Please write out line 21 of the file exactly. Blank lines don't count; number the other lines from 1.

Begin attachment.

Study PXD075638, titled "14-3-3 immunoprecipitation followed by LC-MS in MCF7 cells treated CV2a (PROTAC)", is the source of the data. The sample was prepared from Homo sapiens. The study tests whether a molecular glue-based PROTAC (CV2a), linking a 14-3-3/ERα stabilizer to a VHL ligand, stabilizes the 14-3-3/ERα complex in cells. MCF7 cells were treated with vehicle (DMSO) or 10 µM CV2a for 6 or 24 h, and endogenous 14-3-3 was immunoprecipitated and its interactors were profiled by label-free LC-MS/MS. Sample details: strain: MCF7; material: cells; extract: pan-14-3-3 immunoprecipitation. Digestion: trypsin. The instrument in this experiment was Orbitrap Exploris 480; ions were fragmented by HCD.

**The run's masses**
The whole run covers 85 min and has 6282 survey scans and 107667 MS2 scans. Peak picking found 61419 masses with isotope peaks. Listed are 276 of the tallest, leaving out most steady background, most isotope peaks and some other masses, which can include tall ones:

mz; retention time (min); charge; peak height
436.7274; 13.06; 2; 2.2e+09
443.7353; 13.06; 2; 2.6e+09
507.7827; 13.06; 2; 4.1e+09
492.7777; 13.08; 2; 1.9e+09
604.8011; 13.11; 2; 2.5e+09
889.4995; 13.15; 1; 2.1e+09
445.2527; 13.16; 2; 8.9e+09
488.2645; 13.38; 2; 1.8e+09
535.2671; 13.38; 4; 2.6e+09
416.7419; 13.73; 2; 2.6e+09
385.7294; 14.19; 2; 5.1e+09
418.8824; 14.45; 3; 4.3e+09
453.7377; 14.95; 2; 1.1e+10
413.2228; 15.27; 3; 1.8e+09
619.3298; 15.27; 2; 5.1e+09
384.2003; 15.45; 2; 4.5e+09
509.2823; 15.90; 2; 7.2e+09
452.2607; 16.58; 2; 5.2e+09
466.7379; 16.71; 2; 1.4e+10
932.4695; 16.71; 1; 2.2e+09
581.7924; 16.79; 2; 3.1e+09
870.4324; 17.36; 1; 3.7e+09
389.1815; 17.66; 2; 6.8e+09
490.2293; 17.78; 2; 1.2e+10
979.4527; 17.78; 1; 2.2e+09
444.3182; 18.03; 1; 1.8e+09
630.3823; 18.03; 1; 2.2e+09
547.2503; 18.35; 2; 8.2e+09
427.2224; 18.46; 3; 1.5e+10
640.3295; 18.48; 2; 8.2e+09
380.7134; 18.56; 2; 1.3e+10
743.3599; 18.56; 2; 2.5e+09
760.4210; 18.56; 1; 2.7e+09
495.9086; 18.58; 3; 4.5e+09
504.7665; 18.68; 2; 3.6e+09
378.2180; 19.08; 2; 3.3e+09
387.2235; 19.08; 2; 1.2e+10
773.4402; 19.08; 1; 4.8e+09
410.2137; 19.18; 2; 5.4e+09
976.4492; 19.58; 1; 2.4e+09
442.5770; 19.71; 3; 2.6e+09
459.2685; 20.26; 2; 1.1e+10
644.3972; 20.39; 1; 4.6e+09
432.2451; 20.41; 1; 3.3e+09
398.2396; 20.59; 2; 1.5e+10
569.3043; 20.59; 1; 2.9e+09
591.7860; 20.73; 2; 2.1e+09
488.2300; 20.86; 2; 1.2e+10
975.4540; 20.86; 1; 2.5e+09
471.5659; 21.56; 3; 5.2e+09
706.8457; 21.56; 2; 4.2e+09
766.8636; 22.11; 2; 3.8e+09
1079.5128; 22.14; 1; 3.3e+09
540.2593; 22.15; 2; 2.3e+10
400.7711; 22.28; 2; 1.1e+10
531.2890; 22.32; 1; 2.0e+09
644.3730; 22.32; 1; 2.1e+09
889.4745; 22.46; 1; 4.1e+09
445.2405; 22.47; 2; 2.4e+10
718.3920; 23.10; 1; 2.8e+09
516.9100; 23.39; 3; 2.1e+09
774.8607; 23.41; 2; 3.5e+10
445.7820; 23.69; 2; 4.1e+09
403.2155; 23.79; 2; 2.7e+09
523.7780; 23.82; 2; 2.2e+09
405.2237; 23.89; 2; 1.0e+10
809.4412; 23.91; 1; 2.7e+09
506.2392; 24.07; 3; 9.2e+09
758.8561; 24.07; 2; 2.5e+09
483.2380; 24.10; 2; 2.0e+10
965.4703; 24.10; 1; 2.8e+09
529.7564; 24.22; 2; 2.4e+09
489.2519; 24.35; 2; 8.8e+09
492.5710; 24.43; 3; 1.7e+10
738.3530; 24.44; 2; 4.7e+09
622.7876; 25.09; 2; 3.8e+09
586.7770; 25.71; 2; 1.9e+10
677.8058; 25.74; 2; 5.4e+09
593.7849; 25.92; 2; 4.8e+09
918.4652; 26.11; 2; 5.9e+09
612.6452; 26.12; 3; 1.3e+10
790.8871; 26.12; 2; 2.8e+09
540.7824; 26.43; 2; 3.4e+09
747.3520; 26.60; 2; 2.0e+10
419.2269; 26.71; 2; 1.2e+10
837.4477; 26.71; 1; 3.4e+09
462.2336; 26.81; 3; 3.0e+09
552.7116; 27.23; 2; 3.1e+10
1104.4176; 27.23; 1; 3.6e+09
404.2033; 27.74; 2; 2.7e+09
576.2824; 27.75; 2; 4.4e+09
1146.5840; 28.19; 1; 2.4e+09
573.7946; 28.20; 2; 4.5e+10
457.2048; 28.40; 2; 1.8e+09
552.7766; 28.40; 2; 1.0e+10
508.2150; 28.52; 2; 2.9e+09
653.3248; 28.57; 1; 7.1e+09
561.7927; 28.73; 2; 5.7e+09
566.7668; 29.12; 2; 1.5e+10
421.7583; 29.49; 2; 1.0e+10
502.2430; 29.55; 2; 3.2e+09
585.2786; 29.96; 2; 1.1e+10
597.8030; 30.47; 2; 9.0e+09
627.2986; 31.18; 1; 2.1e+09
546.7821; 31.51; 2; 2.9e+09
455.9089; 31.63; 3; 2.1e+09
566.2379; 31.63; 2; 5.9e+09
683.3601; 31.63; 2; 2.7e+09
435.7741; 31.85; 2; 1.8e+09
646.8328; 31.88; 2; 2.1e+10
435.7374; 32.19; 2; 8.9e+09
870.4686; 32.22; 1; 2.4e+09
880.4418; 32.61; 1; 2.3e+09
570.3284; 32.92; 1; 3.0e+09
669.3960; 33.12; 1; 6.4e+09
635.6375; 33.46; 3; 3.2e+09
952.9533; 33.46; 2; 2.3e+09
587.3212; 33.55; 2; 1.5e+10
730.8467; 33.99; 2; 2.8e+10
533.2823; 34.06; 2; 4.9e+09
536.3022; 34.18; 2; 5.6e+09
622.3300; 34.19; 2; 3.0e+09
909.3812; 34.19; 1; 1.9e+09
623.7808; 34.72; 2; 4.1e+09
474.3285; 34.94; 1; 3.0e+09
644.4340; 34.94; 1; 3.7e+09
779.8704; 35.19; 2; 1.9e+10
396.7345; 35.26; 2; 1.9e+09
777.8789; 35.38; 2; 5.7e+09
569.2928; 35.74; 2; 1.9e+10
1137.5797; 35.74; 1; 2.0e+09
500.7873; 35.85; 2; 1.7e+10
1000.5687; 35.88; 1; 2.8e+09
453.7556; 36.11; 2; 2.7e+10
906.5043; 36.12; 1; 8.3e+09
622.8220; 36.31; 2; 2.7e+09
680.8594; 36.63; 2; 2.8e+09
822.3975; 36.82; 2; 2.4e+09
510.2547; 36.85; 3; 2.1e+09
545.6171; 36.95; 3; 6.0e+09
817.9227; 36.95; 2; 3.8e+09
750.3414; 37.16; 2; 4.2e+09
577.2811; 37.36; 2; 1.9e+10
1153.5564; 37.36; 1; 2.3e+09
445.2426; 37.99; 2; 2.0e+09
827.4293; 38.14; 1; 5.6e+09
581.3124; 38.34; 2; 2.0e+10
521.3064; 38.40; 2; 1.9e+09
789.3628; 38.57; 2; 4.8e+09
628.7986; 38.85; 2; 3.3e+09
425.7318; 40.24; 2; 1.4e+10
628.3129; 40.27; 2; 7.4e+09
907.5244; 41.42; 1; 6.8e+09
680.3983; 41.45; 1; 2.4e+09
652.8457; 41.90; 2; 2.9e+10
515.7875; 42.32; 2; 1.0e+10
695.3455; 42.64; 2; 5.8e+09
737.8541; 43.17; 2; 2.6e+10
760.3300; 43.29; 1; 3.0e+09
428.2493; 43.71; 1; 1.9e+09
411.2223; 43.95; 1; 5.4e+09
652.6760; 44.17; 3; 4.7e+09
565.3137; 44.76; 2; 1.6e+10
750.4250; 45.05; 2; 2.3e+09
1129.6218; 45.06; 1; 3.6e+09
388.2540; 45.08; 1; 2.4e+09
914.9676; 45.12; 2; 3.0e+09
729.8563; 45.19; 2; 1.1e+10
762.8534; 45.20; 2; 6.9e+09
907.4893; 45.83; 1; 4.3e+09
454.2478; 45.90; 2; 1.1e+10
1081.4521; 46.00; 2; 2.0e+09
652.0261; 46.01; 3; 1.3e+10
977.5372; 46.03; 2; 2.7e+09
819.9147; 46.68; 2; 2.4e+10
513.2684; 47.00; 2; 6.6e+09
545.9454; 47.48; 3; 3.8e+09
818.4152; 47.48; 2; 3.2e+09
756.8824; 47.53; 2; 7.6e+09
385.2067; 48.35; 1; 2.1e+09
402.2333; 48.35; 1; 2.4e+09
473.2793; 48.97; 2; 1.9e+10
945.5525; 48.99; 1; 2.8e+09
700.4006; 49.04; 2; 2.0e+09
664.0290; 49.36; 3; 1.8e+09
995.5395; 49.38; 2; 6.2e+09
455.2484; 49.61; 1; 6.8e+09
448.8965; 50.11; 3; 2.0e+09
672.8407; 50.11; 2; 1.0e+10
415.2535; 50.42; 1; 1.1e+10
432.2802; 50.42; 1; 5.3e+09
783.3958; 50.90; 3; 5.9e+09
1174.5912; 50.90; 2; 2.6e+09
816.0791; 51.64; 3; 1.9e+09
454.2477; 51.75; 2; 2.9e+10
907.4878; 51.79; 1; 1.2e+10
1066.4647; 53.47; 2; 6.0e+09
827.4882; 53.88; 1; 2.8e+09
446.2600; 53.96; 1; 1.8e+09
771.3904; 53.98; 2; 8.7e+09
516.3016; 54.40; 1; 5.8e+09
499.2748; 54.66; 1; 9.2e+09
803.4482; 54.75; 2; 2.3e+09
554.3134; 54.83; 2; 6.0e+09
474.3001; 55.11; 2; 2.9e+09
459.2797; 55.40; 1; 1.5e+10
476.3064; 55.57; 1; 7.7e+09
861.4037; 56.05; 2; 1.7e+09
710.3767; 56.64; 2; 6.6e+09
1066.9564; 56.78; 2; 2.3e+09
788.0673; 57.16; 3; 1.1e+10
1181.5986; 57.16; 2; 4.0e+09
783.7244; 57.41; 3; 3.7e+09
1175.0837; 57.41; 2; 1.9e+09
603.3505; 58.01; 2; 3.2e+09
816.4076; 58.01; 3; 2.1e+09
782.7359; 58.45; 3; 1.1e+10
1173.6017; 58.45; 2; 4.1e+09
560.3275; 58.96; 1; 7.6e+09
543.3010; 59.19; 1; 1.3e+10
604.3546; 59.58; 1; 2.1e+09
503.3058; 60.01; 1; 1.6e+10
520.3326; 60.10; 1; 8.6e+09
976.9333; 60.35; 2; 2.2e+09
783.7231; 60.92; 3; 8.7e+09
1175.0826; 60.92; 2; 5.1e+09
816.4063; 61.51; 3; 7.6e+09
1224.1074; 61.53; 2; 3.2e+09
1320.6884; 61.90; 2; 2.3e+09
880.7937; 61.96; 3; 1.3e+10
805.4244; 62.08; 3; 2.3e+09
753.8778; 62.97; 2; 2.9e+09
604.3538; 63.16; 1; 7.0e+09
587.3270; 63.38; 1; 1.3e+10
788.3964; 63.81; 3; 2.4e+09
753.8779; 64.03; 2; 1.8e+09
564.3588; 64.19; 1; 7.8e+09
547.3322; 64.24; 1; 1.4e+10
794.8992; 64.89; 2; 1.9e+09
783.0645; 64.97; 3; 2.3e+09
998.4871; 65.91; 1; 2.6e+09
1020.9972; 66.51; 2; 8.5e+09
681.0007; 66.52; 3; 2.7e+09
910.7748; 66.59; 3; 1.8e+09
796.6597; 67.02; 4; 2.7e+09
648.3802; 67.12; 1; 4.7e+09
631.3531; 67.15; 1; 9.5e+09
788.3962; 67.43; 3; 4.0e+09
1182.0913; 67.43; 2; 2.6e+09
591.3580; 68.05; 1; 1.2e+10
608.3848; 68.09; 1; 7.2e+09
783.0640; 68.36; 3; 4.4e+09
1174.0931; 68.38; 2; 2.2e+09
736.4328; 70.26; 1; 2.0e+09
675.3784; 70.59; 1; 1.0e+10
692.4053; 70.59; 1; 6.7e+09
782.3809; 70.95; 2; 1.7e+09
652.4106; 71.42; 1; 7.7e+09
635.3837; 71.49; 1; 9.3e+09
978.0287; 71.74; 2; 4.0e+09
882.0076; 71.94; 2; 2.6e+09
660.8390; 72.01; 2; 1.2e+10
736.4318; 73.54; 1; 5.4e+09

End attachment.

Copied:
509.2823; 15.90; 2; 7.2e+09